A Comparison of Equal-Appearing Interval Scaling and Direct Magnitude Estimation of Nasal Voice Quality Listeners rated the nasality of synthesized vowels using two psychophysical scaling methods (equal-appearing interval scaling and direct magnitude estimation). A curvilinear relationship between equal-appearing interval ratings and direct magnitude estimations of nasality indicated that nasality is a prothetic rather than metathetic dimension. It also was shown that the use of ... Research Article
Research Article  |   August 01, 2000
A Comparison of Equal-Appearing Interval Scaling and Direct Magnitude Estimation of Nasal Voice Quality
 
Author Affiliations & Notes
  • Richard I. Zraick
    University of Arkansas for Medical Sciences Little Rock, AR
  • Julie M. Liss
    Arizona State University Tempe, AZ
Article Information
Speech, Voice & Prosodic Disorders / Voice Disorders / Speech, Voice & Prosody / Speech / Research Articles
Research Article   |   August 01, 2000
A Comparison of Equal-Appearing Interval Scaling and Direct Magnitude Estimation of Nasal Voice Quality
Journal of Speech, Language, and Hearing Research, August 2000, Vol. 43, 979-988. doi:10.1044/jslhr.4304.979
History: Received April 30, 1999 , Accepted December 14, 1999
 
Journal of Speech, Language, and Hearing Research, August 2000, Vol. 43, 979-988. doi:10.1044/jslhr.4304.979
History: Received April 30, 1999; Accepted December 14, 1999

Listeners rated the nasality of synthesized vowels using two psychophysical scaling methods (equal-appearing interval scaling and direct magnitude estimation). A curvilinear relationship between equal-appearing interval ratings and direct magnitude estimations of nasality indicated that nasality is a prothetic rather than metathetic dimension. It also was shown that the use of direct magnitude estimation results in nasality ratings that are more consistent and reliable. The results of this experiment are discussed in relation to other studies that have examined the validity and reliability of equal-appearing interval scaling of voice quality. Additionally, there is a discussion of methodological issues for future research and the implications of the findings for clinical and research purposes.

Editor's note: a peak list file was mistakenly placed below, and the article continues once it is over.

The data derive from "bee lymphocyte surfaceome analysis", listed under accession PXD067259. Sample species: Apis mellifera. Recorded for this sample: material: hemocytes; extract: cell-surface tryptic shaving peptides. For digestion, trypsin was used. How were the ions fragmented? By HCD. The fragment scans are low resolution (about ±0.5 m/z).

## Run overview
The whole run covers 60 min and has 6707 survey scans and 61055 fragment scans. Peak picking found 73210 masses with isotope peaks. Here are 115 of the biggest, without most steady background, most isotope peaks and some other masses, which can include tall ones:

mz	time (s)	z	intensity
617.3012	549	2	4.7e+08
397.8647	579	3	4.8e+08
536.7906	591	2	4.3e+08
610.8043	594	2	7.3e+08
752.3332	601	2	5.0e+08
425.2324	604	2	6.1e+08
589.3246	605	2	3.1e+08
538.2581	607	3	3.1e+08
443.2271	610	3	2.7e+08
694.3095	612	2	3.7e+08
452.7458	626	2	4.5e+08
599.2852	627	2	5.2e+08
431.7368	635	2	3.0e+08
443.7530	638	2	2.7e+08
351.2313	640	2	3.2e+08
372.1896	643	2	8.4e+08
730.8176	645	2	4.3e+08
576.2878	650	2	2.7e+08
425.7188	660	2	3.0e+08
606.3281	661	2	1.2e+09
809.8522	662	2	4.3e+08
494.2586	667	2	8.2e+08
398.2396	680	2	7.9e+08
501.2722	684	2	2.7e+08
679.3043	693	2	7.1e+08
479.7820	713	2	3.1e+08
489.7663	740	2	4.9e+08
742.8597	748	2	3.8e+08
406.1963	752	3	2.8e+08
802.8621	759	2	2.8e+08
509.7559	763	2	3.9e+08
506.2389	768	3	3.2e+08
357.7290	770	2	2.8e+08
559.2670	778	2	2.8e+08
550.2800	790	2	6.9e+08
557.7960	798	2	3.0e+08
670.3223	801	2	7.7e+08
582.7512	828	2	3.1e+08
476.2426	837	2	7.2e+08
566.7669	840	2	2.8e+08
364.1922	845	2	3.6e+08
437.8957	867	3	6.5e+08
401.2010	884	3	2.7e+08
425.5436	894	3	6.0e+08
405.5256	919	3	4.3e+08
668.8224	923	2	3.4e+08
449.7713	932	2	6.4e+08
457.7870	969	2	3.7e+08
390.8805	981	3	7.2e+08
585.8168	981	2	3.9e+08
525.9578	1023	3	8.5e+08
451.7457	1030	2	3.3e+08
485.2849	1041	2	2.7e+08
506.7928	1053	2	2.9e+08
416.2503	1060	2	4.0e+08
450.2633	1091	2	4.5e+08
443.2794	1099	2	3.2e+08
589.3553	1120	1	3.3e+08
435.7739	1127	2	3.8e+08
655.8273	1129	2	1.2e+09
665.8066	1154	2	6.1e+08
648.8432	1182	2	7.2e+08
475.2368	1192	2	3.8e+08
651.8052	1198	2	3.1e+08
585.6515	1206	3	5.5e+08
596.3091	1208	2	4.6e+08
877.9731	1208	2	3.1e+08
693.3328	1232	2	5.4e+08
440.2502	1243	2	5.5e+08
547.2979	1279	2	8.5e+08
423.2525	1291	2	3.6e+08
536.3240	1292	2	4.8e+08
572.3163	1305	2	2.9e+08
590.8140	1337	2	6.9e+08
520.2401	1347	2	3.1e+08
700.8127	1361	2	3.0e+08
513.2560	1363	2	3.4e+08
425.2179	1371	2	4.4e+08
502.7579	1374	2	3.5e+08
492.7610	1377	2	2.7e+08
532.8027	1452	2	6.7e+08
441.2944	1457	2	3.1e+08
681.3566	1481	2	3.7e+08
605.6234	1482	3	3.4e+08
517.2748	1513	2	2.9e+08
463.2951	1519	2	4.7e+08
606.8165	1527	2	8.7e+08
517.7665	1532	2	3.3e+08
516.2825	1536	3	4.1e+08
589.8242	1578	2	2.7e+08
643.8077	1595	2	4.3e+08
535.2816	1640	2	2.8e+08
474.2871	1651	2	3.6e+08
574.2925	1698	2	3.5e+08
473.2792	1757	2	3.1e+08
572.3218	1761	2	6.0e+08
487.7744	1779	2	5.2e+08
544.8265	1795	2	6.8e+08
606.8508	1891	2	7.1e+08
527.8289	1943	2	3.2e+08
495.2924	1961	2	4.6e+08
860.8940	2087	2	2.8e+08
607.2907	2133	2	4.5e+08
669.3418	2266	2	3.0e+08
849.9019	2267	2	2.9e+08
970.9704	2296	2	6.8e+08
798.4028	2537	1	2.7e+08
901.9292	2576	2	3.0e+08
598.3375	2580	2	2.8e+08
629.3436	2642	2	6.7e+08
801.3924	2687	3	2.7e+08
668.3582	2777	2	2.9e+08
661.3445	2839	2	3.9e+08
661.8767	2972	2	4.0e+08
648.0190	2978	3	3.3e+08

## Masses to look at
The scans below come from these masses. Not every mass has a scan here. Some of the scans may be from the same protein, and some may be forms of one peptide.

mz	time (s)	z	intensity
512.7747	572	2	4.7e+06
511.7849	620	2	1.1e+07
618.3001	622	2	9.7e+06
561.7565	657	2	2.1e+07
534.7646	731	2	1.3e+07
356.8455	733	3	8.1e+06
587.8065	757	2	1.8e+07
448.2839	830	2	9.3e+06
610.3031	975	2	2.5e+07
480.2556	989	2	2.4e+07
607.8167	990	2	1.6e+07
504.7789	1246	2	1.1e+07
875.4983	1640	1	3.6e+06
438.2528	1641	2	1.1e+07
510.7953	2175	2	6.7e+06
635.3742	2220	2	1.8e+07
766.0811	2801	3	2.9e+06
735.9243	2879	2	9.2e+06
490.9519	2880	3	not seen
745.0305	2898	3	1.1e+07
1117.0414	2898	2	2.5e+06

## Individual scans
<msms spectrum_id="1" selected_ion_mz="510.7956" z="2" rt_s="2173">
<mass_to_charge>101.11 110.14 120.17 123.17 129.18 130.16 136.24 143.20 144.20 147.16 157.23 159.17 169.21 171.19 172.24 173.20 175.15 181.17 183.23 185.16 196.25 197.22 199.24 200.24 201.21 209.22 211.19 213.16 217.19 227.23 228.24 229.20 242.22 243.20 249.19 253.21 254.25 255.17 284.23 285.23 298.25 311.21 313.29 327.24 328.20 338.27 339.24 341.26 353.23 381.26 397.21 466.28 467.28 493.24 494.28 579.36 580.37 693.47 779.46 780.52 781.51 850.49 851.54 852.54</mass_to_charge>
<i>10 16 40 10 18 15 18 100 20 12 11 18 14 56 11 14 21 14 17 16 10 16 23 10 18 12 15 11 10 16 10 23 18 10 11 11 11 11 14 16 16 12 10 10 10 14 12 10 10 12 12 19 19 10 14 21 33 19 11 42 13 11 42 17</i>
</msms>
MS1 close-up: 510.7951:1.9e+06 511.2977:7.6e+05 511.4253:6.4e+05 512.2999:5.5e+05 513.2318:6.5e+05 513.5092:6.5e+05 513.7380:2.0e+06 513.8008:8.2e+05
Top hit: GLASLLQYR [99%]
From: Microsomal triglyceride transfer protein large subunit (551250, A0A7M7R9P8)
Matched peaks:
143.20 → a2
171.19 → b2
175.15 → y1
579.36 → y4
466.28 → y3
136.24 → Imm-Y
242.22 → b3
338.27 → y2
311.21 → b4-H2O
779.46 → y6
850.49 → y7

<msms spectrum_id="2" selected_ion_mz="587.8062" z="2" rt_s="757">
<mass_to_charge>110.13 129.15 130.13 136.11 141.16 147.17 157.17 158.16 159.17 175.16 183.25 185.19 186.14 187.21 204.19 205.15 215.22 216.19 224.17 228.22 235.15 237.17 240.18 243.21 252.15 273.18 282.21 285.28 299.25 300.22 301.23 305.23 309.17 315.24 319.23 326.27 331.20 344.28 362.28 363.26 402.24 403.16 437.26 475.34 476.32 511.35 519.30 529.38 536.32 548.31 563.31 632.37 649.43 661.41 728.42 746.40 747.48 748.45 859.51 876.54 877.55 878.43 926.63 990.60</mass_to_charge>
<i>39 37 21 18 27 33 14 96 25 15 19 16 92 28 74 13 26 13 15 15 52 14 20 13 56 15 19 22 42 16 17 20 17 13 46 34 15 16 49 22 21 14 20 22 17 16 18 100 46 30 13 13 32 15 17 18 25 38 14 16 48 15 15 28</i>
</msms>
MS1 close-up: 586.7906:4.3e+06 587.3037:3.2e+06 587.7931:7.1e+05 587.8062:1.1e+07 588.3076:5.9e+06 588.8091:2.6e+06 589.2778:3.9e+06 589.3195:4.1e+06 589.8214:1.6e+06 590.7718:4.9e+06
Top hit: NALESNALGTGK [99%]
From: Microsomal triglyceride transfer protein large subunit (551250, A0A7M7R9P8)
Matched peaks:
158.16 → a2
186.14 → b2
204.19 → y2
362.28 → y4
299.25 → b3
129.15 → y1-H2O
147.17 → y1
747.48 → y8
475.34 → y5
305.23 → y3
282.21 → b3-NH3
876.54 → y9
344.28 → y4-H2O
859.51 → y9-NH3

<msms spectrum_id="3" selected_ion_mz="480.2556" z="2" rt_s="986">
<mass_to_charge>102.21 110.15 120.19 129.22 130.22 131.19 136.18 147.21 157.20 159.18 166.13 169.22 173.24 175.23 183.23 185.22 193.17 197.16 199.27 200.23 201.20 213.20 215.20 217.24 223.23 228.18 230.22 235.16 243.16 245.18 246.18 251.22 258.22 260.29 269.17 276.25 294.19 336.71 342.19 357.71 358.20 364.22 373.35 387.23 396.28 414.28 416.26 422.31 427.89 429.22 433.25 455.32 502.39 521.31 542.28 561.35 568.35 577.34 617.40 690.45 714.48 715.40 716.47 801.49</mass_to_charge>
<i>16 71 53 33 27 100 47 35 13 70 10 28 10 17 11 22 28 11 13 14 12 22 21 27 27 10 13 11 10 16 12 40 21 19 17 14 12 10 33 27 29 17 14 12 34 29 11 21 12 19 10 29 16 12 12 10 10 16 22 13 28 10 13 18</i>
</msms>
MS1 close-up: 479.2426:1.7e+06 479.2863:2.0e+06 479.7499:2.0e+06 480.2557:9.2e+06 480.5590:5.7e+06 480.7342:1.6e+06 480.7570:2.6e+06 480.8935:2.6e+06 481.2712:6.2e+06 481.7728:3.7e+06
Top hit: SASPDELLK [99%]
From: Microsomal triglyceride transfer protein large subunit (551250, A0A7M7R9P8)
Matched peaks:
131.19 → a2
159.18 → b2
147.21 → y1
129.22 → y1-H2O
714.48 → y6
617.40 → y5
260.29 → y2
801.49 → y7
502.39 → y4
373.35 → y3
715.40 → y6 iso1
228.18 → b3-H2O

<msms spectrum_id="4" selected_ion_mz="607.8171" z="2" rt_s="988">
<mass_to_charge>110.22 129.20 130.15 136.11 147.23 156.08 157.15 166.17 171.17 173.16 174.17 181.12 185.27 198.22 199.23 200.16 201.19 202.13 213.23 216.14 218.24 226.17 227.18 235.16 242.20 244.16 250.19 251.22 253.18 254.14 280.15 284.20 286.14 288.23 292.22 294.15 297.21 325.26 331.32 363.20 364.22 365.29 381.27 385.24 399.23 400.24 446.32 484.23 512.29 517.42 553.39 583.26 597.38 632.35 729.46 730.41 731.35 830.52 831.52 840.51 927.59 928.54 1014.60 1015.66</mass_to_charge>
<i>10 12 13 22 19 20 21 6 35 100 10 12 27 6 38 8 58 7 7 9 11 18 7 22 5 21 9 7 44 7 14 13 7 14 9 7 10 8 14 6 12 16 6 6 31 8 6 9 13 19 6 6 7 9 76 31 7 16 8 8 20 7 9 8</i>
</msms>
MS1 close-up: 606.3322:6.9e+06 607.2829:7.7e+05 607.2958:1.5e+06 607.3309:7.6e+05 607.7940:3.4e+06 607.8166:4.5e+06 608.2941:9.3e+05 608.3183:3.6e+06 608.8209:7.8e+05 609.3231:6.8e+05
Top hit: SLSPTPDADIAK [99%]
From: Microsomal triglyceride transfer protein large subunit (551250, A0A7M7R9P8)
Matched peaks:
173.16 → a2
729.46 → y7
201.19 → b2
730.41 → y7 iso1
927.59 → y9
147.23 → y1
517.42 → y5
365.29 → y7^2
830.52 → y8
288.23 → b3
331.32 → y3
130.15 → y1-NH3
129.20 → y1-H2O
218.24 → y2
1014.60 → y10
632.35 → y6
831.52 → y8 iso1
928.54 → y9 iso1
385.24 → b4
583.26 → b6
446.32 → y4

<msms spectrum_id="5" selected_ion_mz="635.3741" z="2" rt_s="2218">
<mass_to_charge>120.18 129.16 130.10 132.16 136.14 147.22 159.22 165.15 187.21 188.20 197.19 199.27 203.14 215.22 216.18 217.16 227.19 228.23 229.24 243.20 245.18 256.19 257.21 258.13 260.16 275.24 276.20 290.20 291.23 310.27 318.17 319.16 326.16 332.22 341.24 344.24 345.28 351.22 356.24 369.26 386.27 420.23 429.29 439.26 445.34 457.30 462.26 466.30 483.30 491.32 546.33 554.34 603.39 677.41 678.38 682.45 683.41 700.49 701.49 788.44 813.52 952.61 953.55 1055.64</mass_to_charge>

Acknowledgements
This paper is based in part on a doctoral dissertation completed by the first author while at Arizona State University, under the direction of the second author. Thanks to dissertation committee members Leonard LaPointe, James Case, Michael Dorman, and Stephen Beals. Thanks also for statistical consulting to Levent Dumenci of the University of Arkansas for Medical Sciences. Lastly, we would like to thank the student clinicians at Arizona State University who participated in the listening tasks.
Order a Subscription
Pay Per View
Entire Journal of Speech, Language, and Hearing Research content & archive
24-hour access
This Article
24-hour access